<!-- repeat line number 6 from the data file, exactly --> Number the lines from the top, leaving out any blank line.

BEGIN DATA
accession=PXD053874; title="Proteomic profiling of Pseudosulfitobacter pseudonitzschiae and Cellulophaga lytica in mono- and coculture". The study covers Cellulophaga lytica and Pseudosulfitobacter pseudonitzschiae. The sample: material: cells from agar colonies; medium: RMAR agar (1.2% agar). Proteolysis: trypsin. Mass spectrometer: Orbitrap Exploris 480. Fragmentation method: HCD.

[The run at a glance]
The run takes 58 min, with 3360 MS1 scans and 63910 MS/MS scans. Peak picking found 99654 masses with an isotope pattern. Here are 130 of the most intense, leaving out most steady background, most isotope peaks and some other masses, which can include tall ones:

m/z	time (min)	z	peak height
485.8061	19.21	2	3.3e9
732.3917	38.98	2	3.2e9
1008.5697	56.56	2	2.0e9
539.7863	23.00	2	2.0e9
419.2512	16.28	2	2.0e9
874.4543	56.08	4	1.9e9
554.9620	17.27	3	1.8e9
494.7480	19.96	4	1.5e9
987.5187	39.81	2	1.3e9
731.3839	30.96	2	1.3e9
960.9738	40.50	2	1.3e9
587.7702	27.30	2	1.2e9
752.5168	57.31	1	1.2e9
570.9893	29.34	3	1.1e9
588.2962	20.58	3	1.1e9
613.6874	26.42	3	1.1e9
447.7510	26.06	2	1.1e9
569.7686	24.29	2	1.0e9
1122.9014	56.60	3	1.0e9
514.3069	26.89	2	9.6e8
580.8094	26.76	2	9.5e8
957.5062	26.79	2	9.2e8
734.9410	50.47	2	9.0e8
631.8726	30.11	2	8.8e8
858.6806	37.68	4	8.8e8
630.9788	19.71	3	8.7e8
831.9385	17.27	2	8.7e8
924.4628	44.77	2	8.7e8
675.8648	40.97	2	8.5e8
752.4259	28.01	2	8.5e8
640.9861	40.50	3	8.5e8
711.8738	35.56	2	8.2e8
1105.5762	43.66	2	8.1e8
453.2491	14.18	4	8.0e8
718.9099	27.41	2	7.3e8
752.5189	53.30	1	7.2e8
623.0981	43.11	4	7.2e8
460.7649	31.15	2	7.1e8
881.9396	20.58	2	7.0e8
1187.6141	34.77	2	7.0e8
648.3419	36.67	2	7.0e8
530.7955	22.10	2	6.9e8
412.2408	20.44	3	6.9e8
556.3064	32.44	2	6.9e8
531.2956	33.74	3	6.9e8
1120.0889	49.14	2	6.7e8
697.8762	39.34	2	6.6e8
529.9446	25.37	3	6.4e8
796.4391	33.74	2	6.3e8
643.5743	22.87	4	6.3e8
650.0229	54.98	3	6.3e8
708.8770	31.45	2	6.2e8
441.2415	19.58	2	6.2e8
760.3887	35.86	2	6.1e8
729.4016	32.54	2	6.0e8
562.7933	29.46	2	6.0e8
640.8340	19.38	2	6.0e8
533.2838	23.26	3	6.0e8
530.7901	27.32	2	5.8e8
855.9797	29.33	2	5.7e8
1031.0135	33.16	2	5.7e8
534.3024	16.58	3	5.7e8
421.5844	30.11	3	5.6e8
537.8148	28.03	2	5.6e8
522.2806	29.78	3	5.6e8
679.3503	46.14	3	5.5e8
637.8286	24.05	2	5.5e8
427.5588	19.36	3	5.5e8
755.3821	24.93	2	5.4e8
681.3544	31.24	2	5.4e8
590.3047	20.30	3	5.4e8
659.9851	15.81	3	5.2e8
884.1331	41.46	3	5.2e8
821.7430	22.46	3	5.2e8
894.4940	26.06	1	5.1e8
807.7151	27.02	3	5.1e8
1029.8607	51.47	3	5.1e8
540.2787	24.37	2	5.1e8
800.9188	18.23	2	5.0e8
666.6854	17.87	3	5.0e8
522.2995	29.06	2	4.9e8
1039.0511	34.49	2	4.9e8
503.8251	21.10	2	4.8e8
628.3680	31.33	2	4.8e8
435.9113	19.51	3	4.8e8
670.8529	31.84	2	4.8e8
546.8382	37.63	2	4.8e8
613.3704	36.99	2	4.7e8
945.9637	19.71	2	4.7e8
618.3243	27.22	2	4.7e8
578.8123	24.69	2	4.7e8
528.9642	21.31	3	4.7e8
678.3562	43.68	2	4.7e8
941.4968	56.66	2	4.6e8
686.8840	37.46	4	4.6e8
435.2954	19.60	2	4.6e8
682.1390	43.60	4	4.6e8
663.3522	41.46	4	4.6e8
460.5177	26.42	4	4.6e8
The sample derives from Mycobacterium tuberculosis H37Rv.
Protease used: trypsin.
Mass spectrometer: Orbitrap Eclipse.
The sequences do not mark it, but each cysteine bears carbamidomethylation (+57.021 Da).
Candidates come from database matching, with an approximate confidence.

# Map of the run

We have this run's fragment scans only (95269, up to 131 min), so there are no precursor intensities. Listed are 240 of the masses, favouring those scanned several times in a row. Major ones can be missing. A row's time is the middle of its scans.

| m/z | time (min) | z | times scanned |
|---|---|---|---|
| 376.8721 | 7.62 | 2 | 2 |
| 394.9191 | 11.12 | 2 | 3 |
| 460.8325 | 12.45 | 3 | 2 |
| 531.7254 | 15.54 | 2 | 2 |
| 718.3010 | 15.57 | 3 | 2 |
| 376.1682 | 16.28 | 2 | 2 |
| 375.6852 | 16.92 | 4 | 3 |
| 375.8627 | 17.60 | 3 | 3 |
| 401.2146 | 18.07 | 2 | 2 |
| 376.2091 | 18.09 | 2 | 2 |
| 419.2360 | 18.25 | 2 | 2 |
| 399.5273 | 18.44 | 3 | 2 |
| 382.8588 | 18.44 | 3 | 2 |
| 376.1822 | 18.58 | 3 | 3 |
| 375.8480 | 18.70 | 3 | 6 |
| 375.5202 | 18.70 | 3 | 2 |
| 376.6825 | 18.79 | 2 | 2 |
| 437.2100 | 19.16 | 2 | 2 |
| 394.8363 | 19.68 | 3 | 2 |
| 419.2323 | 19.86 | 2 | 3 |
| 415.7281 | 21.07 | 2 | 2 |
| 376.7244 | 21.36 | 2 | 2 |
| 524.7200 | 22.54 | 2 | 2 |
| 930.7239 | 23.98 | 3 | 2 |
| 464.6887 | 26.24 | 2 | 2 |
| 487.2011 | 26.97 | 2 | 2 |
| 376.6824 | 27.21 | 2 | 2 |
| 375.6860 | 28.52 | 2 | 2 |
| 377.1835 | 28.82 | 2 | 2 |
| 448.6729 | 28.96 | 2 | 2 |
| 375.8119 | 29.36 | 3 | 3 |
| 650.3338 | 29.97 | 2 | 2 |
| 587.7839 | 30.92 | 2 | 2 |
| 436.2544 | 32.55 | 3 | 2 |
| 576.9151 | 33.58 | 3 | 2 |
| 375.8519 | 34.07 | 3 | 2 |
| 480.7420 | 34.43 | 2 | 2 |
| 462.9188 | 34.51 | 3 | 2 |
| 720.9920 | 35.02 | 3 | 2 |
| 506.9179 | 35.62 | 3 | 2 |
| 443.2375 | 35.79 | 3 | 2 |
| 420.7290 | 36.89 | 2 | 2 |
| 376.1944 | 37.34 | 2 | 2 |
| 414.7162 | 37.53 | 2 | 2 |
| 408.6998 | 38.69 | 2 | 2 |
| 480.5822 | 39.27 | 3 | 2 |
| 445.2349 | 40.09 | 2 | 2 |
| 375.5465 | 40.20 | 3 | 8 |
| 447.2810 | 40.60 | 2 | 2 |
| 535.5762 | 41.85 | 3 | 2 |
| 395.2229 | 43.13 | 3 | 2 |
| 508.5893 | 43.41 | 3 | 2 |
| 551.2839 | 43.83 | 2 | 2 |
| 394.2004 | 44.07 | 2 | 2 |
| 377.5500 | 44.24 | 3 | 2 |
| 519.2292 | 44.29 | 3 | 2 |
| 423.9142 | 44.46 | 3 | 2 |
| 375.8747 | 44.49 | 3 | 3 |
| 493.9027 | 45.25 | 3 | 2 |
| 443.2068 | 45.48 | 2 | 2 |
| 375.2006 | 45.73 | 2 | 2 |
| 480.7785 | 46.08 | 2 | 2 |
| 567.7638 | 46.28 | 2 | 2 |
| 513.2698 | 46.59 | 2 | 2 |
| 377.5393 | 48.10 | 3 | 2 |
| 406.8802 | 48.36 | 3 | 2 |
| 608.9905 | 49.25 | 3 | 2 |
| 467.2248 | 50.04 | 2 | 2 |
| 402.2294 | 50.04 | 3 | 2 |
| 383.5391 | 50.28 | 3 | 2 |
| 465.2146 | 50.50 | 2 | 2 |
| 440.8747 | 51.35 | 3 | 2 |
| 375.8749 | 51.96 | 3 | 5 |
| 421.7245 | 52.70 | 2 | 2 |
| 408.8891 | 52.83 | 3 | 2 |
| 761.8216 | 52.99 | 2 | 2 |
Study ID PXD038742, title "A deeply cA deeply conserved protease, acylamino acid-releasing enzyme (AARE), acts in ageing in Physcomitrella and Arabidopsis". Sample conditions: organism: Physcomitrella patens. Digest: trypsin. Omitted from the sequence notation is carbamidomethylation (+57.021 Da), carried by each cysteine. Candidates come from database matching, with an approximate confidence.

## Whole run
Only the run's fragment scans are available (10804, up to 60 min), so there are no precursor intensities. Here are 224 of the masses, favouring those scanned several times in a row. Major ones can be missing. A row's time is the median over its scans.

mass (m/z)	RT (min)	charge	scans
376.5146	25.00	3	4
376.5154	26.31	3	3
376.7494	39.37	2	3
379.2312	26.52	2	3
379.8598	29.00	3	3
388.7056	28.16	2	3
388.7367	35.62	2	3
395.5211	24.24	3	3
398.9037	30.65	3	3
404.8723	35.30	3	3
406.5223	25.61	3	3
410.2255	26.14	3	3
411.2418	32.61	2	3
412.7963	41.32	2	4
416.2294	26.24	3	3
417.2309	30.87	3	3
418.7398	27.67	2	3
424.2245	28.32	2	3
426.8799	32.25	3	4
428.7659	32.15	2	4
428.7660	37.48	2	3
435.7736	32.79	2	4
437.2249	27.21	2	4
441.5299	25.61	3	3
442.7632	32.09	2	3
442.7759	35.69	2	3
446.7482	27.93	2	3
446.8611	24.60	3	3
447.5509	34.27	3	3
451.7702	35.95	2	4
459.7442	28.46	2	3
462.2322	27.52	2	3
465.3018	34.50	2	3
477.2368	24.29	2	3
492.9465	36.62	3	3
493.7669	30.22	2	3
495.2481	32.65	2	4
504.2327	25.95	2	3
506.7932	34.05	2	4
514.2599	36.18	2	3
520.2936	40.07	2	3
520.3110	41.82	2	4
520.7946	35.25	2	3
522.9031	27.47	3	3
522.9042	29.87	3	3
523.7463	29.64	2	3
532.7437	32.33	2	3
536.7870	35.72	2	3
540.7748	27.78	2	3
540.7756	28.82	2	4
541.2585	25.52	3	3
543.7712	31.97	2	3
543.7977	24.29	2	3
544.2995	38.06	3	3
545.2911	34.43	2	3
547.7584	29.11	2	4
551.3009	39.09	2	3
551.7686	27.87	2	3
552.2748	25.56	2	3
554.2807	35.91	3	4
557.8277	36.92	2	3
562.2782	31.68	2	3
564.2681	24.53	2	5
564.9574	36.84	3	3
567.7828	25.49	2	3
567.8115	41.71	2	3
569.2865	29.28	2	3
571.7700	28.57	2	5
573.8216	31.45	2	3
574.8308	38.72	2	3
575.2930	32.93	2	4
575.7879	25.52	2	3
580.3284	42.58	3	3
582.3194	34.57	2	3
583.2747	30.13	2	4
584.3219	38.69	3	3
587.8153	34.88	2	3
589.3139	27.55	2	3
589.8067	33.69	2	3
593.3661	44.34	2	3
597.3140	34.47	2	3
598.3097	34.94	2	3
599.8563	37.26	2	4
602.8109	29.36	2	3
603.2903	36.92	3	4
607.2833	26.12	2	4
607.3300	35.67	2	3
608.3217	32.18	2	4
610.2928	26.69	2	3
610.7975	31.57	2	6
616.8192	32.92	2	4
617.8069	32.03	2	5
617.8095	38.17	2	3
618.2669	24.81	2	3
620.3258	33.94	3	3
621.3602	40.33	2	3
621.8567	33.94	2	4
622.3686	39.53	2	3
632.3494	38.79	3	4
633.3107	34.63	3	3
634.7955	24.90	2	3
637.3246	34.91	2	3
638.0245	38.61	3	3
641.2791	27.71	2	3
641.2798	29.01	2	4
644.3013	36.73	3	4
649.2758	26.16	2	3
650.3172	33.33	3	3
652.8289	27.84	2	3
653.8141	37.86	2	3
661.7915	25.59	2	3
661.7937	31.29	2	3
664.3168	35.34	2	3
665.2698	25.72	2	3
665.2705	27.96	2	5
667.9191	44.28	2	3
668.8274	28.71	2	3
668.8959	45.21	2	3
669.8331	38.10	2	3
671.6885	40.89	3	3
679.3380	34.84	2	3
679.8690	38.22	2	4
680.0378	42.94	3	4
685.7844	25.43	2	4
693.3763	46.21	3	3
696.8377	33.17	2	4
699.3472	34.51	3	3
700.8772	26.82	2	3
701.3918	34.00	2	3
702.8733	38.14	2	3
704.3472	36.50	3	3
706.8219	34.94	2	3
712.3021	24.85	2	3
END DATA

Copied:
732.3917	38.98	2	3.2e9